This assignment may be done in Java or in Lisp.

- Write a recursive function
`sumsq(int n)`that adds up the squares of the integers from`1`through`n`. - Giuseppe Peano (1858 - 1932) showed that all
arithmetic operations on natural numbers (nonnegative integers) could be
reduced to a single constant (0) and an operation
*successor*, which is available in Java as`++`(in Lisp,`1+`).Write a recursive function

`peanoplus(int x, int y)`, using only`++`and`--`, to perform addition according to the following definition:

peanoplus(x, y) = x, if y = 0; peanoplus(x + 1, y - 1), otherwise.Note that the

`++`and`--`operators must appear*before*the operands in the recursive call, so that the change will be made before the call; otherwise, the change will be made after the call, causing an infinite loop.We can think of

`peanoplus`as similar to an algorithm for adding together buckets of rocks: if the second bucket is empty, stop; otherwise move one rock from the second bucket to the first bucket and continue.Can you think of an

*invariant*(property that is always true) of`peanoplus`? What is the Big O of`peanoplus`? This function is naturally*tail-recursive*. - Write a function
`peanotimes(int x, int y)`that multiplies two integers using only`peanoplus`,`++`, and`--`, and is written in a recursive style similar to that of`peanoplus`. What is the Big O of`peanotimes`? - The mathematical notation ,
read
*n choose k*, is used to denote the number of distinct subsets of*k*items that can be chosen from a set of*n*distinct objects. It can be shown that:Although the

`factorial`function could be used in implementing*n*choose*k*, this would be inefficient for large values of*n*and small*k*. We have also seen that`factorial`quickly overflows the available accuracy of the basic types in Java.*n*choose*k*has the value*1*when*k = 0*. We can algebraically rewrite the definition into the following form for*k > 0*:Write a function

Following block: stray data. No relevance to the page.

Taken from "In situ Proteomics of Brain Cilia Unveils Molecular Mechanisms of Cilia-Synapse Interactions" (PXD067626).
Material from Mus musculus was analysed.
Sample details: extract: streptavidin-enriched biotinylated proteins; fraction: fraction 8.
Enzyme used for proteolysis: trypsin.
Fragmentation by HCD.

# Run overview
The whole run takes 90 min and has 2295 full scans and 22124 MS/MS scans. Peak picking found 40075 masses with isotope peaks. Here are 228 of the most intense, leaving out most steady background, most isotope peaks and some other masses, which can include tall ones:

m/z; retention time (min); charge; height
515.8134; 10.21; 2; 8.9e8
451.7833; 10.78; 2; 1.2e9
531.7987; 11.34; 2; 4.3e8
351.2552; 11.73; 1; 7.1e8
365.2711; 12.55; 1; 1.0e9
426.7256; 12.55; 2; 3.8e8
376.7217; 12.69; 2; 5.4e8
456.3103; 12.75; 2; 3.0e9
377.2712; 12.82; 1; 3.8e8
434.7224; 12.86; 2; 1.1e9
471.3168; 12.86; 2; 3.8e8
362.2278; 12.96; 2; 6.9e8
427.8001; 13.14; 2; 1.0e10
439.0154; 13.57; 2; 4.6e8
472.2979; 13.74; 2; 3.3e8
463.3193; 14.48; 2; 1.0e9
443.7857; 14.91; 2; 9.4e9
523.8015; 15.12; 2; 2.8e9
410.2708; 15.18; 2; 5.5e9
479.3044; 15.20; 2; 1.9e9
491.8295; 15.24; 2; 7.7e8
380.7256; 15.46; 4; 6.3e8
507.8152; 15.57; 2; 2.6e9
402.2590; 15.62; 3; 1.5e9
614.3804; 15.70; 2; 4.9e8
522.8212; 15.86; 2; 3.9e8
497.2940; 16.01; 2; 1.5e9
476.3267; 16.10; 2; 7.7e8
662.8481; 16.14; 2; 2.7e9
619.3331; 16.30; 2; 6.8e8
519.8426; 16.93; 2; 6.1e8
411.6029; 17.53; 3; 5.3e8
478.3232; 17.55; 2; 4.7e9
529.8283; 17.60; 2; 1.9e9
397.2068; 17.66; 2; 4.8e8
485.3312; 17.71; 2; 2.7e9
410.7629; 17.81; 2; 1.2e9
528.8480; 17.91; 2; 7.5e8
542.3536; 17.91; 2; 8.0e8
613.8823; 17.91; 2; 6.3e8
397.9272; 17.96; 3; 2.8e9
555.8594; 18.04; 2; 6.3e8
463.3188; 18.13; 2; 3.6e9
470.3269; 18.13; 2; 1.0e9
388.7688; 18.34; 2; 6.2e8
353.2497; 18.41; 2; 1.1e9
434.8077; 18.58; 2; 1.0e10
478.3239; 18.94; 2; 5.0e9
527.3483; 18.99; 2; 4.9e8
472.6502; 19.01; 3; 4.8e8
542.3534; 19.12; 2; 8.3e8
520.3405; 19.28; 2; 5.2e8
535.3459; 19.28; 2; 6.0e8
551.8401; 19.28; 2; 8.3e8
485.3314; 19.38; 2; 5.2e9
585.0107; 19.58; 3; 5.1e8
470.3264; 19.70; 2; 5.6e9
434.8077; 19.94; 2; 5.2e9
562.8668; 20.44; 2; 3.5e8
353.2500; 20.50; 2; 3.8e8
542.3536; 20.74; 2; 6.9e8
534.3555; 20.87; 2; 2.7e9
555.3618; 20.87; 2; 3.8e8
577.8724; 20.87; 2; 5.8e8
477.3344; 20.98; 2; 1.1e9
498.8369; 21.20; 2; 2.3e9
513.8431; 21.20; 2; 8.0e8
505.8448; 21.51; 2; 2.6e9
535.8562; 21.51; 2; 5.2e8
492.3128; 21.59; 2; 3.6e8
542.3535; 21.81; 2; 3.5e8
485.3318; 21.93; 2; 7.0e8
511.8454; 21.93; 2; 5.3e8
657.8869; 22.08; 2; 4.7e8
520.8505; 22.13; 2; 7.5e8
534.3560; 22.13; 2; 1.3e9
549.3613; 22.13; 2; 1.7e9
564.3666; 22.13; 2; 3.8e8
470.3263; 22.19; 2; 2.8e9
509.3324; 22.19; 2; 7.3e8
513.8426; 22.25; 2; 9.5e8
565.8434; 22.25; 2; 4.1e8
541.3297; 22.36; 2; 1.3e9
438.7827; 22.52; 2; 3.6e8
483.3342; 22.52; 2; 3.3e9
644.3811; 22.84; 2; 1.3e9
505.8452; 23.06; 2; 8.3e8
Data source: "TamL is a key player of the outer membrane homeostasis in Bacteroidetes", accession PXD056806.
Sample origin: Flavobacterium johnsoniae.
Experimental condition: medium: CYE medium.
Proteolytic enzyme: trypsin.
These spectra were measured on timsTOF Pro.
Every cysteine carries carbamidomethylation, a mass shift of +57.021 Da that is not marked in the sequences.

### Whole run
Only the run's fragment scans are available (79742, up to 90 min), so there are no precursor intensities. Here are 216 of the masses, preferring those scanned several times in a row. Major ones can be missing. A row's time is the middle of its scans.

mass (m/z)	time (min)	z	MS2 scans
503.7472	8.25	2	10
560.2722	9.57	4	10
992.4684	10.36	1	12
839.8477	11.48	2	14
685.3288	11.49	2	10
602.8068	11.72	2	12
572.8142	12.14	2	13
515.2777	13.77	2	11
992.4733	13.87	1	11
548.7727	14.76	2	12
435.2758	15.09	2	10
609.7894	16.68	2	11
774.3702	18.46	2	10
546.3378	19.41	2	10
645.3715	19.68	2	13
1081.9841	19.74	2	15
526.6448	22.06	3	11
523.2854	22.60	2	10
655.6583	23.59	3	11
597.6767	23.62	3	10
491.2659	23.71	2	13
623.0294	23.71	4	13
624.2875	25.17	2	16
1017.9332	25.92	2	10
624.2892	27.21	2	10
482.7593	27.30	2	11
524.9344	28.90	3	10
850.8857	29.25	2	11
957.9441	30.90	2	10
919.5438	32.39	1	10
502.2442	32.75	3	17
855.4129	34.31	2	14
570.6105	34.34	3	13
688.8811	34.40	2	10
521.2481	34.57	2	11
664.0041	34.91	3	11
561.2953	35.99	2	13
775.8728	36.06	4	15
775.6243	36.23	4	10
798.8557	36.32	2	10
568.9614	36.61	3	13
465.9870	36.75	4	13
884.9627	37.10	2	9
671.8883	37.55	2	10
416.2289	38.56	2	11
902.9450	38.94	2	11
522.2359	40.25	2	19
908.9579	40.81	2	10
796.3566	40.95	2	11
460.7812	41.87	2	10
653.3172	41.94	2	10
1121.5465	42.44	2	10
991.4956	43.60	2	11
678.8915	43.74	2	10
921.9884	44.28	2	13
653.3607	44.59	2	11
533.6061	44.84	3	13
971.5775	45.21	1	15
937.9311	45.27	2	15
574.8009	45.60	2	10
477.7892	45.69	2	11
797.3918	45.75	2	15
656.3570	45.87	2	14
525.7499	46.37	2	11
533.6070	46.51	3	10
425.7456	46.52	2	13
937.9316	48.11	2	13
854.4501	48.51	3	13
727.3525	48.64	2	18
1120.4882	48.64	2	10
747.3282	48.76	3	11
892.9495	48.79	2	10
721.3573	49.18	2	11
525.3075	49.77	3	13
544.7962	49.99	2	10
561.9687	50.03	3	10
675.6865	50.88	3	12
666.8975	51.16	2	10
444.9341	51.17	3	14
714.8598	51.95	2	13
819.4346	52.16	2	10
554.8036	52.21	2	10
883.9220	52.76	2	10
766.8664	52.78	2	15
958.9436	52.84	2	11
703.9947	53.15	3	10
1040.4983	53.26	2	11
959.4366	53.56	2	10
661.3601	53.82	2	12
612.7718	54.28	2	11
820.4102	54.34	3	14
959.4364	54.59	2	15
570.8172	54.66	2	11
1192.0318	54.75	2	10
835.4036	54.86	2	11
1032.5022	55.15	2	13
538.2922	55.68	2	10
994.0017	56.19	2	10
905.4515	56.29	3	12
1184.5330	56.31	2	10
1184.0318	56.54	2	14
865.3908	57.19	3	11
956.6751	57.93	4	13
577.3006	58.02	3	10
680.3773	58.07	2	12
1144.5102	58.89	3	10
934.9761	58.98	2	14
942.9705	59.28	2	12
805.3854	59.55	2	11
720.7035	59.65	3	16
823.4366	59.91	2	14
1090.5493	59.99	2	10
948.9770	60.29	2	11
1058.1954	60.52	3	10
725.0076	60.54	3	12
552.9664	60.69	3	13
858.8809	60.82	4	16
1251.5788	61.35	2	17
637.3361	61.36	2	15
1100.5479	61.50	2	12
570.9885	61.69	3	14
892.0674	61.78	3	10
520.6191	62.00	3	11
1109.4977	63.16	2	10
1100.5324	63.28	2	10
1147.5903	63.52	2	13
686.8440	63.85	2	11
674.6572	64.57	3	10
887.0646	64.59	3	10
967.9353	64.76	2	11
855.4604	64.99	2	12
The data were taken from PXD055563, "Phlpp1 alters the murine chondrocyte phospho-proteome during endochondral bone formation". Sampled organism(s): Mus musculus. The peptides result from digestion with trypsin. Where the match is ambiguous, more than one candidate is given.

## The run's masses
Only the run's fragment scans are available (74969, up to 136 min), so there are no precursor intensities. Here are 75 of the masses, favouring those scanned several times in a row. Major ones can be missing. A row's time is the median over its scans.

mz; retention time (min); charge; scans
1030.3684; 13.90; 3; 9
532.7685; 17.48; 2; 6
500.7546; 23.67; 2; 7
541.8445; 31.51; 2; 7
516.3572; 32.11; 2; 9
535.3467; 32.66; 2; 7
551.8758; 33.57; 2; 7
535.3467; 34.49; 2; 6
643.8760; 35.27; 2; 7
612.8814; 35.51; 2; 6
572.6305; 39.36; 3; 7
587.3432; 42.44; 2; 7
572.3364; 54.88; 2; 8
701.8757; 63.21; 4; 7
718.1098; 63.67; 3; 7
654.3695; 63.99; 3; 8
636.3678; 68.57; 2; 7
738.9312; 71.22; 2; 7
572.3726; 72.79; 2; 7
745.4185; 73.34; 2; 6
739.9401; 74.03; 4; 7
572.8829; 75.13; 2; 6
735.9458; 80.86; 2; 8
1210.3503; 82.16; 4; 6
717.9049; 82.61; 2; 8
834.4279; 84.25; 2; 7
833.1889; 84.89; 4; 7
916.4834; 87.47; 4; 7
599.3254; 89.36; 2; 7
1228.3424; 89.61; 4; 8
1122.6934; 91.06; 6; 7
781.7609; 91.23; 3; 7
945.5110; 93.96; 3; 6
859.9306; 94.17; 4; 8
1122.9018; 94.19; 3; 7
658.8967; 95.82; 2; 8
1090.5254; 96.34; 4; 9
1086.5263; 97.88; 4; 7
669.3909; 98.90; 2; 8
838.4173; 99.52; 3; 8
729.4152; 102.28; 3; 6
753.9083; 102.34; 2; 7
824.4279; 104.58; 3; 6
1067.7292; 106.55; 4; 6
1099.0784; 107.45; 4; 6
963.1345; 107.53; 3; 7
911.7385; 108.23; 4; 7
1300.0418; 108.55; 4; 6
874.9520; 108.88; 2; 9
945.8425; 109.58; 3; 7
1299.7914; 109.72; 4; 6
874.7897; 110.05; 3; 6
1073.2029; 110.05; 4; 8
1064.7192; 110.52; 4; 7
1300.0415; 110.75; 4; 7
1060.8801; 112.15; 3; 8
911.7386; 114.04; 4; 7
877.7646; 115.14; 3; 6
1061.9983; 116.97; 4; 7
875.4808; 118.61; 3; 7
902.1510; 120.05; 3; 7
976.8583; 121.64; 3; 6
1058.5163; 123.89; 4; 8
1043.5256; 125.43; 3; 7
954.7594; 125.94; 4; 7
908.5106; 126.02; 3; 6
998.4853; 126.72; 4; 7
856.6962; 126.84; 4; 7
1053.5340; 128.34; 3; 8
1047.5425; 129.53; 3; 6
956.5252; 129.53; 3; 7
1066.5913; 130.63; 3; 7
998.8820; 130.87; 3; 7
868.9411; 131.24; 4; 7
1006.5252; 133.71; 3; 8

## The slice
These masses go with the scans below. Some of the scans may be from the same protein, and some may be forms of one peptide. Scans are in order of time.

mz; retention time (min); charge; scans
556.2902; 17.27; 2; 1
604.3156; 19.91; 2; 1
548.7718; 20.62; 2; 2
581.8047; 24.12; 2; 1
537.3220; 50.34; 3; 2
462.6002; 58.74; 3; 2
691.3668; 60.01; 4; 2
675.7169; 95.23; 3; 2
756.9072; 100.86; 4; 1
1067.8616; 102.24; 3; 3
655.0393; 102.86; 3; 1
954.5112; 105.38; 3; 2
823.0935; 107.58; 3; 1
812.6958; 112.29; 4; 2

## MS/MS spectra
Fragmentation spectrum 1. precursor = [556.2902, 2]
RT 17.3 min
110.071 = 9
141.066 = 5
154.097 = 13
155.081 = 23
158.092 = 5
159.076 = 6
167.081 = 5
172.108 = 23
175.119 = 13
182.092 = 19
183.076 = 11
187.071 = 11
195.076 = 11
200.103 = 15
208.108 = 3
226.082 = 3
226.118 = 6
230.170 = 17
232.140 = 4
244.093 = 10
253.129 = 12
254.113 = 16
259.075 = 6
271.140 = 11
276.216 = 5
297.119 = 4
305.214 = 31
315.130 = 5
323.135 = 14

`choose(int n, int k)`, using a tail-recursive auxiliary function, to compute*n*choose*k*without using the`factorial`function. - Write functions
`sumlist(Cons lst)`to add up a list of`Integer`. Iterative versions`sumlist`and`sumlistb`are given. Write other versions of this function:`sumlistr`(recursive), and`sumlisttr`(tail-recursive using an auxiliary function). - Write a function
`sumsqdiff(Cons lsta, Cons lstb)`to sum squared item-by-item differences Σ(*x*)_{i}- y_{i}^{2}of two lists of`Integer`. Write several versions of this function: iterative, recursive, and tail-recursive using an auxiliary function. - Write a function
`maxlist(Cons lst)`to find the maximum value in a list of`Integer`. Write several versions of this function: iterative, recursive, and tail-recursive using an auxiliary function. - Binomial coefficients are the numeric factors of the products
in a power of a binomial such as (
*x + y*)^{n}. For example,*(x + y)*has the coefficients^{2}= x^{2}+ 2 x y + y^{2}`1 2 1`. Binomial coefficients can be calculated using Pascal's triangle:1 n = 0 1 1 1 2 1 1 3 3 1 1 4 6 4 1 n = 4

Each new level of the triangle has

`1`'s on the ends; the interior numbers are the sums of the two numbers above them. Write a program`binomial(int n)`to produce a list of binomial coefficients for the power`n`using the Pascal's triangle technique. For example,`binomial(2)`=`(1 2 1)`. You may write additional auxiliary functions as needed.`binomial`should be a recursive program that manipulates lists; it should not use`(choose n k)`. Use the function`(choose n k)`that you wrote earlier to calculate`(choose 4 k)`for`k`from`0`through`4`; what is the relationship between these values and the binomial coefficients?